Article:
That we so seldom compare the picture with the original is one of the anomalies of modern life. And yet the original is before us and around us all the time, inviting us to notice that it is only the exceptional that is reproduced with attractive skill and that it is only the abnormal that is emphasized with adroit arrangements of line and color. Day after day we read of the sensational divorce cases, but there is not one line of the tens of thousands of happy marriages upon which no cloud of discord ever falls. Day after day we read of the scandals of municipal government, but how often do we remember the great army of municipal officials who do their whole duty devotedly, courageously, unselfishly? Day after day we hear of corporation tyranny, corporation lawlessness, or corporation greed, but what recognition do we give to corporations that obey the laws, whose operations are above censure and who add immeasurably to the wealth of the country and to the prosperity of every citizen in it? With this constant presentation of depravity, this incessant harping upon the one string of human dishonesty, what wonder that our visions should be distorted or that we should exclude from our horizon almost everything but the sinister features of modern life. What wonder that the young men and women should look at the career before them through an all-pervading fog of suspicion or that the days ahead of them should seem to be filled with the struggle against a universal dishonesty.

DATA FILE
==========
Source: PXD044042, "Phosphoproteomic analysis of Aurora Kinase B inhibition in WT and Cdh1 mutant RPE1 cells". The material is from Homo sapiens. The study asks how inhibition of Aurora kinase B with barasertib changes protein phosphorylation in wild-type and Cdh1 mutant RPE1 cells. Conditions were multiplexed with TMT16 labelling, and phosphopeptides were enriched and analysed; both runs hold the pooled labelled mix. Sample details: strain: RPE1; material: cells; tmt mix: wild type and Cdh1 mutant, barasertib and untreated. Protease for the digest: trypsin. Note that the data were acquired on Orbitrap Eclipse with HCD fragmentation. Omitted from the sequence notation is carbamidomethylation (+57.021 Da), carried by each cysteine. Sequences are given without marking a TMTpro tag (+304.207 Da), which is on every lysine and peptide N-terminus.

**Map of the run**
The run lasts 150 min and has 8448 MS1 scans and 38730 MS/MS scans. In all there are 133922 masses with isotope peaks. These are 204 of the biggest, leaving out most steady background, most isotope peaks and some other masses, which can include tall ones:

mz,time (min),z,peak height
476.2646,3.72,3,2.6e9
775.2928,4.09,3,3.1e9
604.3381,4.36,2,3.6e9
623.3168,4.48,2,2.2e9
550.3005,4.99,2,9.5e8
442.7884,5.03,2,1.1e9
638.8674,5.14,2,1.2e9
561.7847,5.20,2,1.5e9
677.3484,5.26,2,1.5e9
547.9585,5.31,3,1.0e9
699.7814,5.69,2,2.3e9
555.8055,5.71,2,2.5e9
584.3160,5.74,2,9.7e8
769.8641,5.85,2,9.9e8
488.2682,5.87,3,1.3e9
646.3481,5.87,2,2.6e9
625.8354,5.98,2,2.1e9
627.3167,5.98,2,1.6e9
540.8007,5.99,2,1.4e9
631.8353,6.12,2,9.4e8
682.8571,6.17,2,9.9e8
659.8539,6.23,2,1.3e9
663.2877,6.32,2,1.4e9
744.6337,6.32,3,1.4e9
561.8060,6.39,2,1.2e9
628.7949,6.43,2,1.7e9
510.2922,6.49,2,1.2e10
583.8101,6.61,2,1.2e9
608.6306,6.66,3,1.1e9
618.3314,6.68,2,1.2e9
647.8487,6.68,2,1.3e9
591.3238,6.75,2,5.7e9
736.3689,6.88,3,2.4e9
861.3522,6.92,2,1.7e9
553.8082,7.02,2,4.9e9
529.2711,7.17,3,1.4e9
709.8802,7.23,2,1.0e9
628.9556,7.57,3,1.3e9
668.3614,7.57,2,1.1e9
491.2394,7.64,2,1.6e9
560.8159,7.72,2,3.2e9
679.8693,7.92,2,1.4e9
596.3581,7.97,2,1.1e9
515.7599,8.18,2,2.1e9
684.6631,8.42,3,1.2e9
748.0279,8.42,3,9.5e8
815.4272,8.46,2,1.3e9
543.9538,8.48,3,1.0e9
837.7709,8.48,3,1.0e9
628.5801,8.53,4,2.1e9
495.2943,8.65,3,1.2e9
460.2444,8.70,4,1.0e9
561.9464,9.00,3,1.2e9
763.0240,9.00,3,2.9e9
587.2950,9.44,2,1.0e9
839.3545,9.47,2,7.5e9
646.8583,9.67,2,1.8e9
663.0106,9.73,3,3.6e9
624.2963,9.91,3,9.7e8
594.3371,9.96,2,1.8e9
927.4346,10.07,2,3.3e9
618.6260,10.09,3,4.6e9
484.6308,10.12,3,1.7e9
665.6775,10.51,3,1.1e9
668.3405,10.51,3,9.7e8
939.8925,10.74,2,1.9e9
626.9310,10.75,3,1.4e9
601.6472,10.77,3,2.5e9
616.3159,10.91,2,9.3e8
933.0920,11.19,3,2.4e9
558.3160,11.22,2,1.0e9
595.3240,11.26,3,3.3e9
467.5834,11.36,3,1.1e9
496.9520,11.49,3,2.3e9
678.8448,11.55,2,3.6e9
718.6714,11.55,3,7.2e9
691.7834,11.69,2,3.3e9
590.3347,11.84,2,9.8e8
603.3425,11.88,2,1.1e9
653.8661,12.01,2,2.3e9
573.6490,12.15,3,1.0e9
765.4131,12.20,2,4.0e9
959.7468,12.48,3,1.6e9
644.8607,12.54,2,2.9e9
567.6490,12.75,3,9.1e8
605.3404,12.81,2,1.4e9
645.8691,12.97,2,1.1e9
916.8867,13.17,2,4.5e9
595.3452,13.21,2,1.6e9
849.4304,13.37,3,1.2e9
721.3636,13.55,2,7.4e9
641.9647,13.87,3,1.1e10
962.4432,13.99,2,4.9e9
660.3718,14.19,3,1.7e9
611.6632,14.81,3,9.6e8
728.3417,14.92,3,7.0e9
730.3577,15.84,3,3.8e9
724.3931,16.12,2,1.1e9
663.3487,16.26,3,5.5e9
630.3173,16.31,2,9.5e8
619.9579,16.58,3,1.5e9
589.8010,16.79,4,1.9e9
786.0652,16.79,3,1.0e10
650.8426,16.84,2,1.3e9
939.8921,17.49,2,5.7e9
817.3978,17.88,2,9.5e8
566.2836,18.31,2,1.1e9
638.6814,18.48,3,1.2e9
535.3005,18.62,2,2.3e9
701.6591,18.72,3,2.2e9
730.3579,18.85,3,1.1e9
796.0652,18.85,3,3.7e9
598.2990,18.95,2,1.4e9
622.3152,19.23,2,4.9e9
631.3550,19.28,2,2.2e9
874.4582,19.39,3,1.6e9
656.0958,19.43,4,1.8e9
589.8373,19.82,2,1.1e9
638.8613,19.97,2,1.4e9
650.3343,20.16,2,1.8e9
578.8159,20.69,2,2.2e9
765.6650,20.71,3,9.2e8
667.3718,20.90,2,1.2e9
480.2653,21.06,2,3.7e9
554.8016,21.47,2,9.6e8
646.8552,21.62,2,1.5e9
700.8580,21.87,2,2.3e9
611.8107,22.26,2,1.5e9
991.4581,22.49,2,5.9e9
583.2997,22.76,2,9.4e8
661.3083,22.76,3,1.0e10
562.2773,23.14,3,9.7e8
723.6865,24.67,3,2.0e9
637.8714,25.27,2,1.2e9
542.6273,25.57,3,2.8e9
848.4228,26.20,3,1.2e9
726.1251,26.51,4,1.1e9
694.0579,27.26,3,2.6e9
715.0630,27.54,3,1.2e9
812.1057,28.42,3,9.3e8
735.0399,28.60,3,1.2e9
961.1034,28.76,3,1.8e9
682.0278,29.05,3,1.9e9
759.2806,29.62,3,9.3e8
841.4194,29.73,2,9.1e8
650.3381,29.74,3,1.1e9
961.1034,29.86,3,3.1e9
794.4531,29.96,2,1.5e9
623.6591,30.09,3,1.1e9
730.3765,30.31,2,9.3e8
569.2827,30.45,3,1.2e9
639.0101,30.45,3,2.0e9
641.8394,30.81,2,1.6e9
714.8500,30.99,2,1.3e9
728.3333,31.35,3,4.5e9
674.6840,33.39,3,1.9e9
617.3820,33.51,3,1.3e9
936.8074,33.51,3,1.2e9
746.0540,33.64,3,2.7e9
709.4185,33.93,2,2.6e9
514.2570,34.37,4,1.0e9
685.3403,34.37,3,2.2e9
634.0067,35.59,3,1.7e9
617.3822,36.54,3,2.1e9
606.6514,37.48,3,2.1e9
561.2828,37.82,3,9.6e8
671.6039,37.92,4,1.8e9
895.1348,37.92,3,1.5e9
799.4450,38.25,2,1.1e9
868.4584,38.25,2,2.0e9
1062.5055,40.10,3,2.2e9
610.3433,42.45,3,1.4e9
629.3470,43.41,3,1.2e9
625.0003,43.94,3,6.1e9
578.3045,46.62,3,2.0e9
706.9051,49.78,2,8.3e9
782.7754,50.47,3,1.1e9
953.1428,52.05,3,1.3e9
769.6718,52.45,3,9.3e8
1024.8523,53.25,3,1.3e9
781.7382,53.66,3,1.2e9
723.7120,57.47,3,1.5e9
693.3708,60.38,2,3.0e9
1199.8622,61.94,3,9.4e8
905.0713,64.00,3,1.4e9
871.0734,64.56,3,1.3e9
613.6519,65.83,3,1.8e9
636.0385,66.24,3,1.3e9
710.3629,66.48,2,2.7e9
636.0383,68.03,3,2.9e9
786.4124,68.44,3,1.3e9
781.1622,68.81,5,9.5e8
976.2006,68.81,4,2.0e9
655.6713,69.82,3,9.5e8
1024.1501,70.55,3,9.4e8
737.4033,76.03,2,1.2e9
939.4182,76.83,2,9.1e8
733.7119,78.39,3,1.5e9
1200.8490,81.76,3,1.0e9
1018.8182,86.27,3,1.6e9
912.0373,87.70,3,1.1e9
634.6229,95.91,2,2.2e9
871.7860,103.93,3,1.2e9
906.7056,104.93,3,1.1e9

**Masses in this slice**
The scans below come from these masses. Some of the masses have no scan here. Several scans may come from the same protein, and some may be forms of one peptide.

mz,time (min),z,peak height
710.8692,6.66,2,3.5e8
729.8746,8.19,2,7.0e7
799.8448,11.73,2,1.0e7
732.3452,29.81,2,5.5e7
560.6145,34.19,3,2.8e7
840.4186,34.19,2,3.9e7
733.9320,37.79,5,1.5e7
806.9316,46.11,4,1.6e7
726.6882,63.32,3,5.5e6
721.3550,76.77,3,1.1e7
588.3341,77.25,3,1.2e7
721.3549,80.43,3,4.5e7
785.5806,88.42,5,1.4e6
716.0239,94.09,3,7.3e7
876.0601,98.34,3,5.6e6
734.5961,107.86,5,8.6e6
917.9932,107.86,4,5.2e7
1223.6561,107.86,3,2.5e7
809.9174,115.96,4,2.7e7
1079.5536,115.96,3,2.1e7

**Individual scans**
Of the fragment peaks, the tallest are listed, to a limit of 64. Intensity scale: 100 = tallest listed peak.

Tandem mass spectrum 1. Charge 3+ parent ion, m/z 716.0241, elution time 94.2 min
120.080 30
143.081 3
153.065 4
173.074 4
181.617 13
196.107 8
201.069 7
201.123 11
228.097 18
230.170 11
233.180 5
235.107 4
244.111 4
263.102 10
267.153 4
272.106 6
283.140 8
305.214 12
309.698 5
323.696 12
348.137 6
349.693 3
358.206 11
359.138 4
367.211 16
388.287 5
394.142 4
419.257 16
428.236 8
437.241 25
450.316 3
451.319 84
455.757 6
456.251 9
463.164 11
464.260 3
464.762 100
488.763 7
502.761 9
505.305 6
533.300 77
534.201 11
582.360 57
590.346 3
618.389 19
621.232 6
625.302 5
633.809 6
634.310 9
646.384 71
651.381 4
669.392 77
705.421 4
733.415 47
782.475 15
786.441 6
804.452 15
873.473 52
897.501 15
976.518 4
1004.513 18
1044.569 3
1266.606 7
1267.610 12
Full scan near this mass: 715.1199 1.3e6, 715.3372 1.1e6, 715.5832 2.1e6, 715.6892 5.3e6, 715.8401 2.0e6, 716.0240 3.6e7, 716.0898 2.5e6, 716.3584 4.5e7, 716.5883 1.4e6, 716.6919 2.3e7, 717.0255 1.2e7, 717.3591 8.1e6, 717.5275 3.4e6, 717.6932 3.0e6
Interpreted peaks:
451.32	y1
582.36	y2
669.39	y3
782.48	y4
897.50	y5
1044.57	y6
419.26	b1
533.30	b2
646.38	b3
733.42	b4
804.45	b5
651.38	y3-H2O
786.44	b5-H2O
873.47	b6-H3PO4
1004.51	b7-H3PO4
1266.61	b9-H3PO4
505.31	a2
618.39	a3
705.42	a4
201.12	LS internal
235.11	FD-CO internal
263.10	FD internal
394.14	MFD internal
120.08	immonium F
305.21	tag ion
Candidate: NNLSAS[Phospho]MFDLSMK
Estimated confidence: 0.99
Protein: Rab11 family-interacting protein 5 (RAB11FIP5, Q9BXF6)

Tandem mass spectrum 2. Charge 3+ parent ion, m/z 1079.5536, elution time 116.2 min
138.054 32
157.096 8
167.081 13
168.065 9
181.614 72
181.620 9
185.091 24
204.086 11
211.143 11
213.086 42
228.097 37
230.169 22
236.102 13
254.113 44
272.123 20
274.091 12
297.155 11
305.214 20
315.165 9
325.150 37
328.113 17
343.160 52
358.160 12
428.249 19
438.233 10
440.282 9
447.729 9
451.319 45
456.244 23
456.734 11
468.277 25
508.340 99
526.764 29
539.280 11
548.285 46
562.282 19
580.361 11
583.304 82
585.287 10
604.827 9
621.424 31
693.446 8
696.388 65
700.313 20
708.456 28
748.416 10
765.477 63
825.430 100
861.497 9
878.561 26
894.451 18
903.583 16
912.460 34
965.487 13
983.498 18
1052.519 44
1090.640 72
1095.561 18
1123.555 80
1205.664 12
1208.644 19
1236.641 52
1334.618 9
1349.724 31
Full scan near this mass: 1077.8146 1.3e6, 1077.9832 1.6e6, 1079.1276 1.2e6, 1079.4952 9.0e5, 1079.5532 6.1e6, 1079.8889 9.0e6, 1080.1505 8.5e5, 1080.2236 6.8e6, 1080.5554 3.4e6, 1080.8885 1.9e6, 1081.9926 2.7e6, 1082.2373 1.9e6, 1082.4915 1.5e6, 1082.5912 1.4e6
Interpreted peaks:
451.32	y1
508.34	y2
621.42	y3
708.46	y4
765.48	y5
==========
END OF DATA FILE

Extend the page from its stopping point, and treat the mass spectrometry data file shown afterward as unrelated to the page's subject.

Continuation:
It is from such illusions as this that we must free our ideals if we would do effective work for the world and for ourselves. There are real enemies enough without erecting imaginary windmills to tilt against. Frauds, depravities, tragedies surely await us, now as ever, but we shall be doubly armed against them if we look upon them as the exceptions and not the rule and if we draw strength from the great background of human virtue and honesty. And there is such a background, unchanging, resistant, resolute, even though the limelight of publicity be persistently directed upon the few sinister figures on the front of the stage. We cannot afford to lose our faith in human nature, we cannot afford to shut out the greater and the best part of life or to gaze so persistently upon the abnormal that we can no longer see the normal and the ordinary. Let us cultivate our sense of ethical values and of ethical perspective rather than to crouch behind a shrub until it looks like a forest.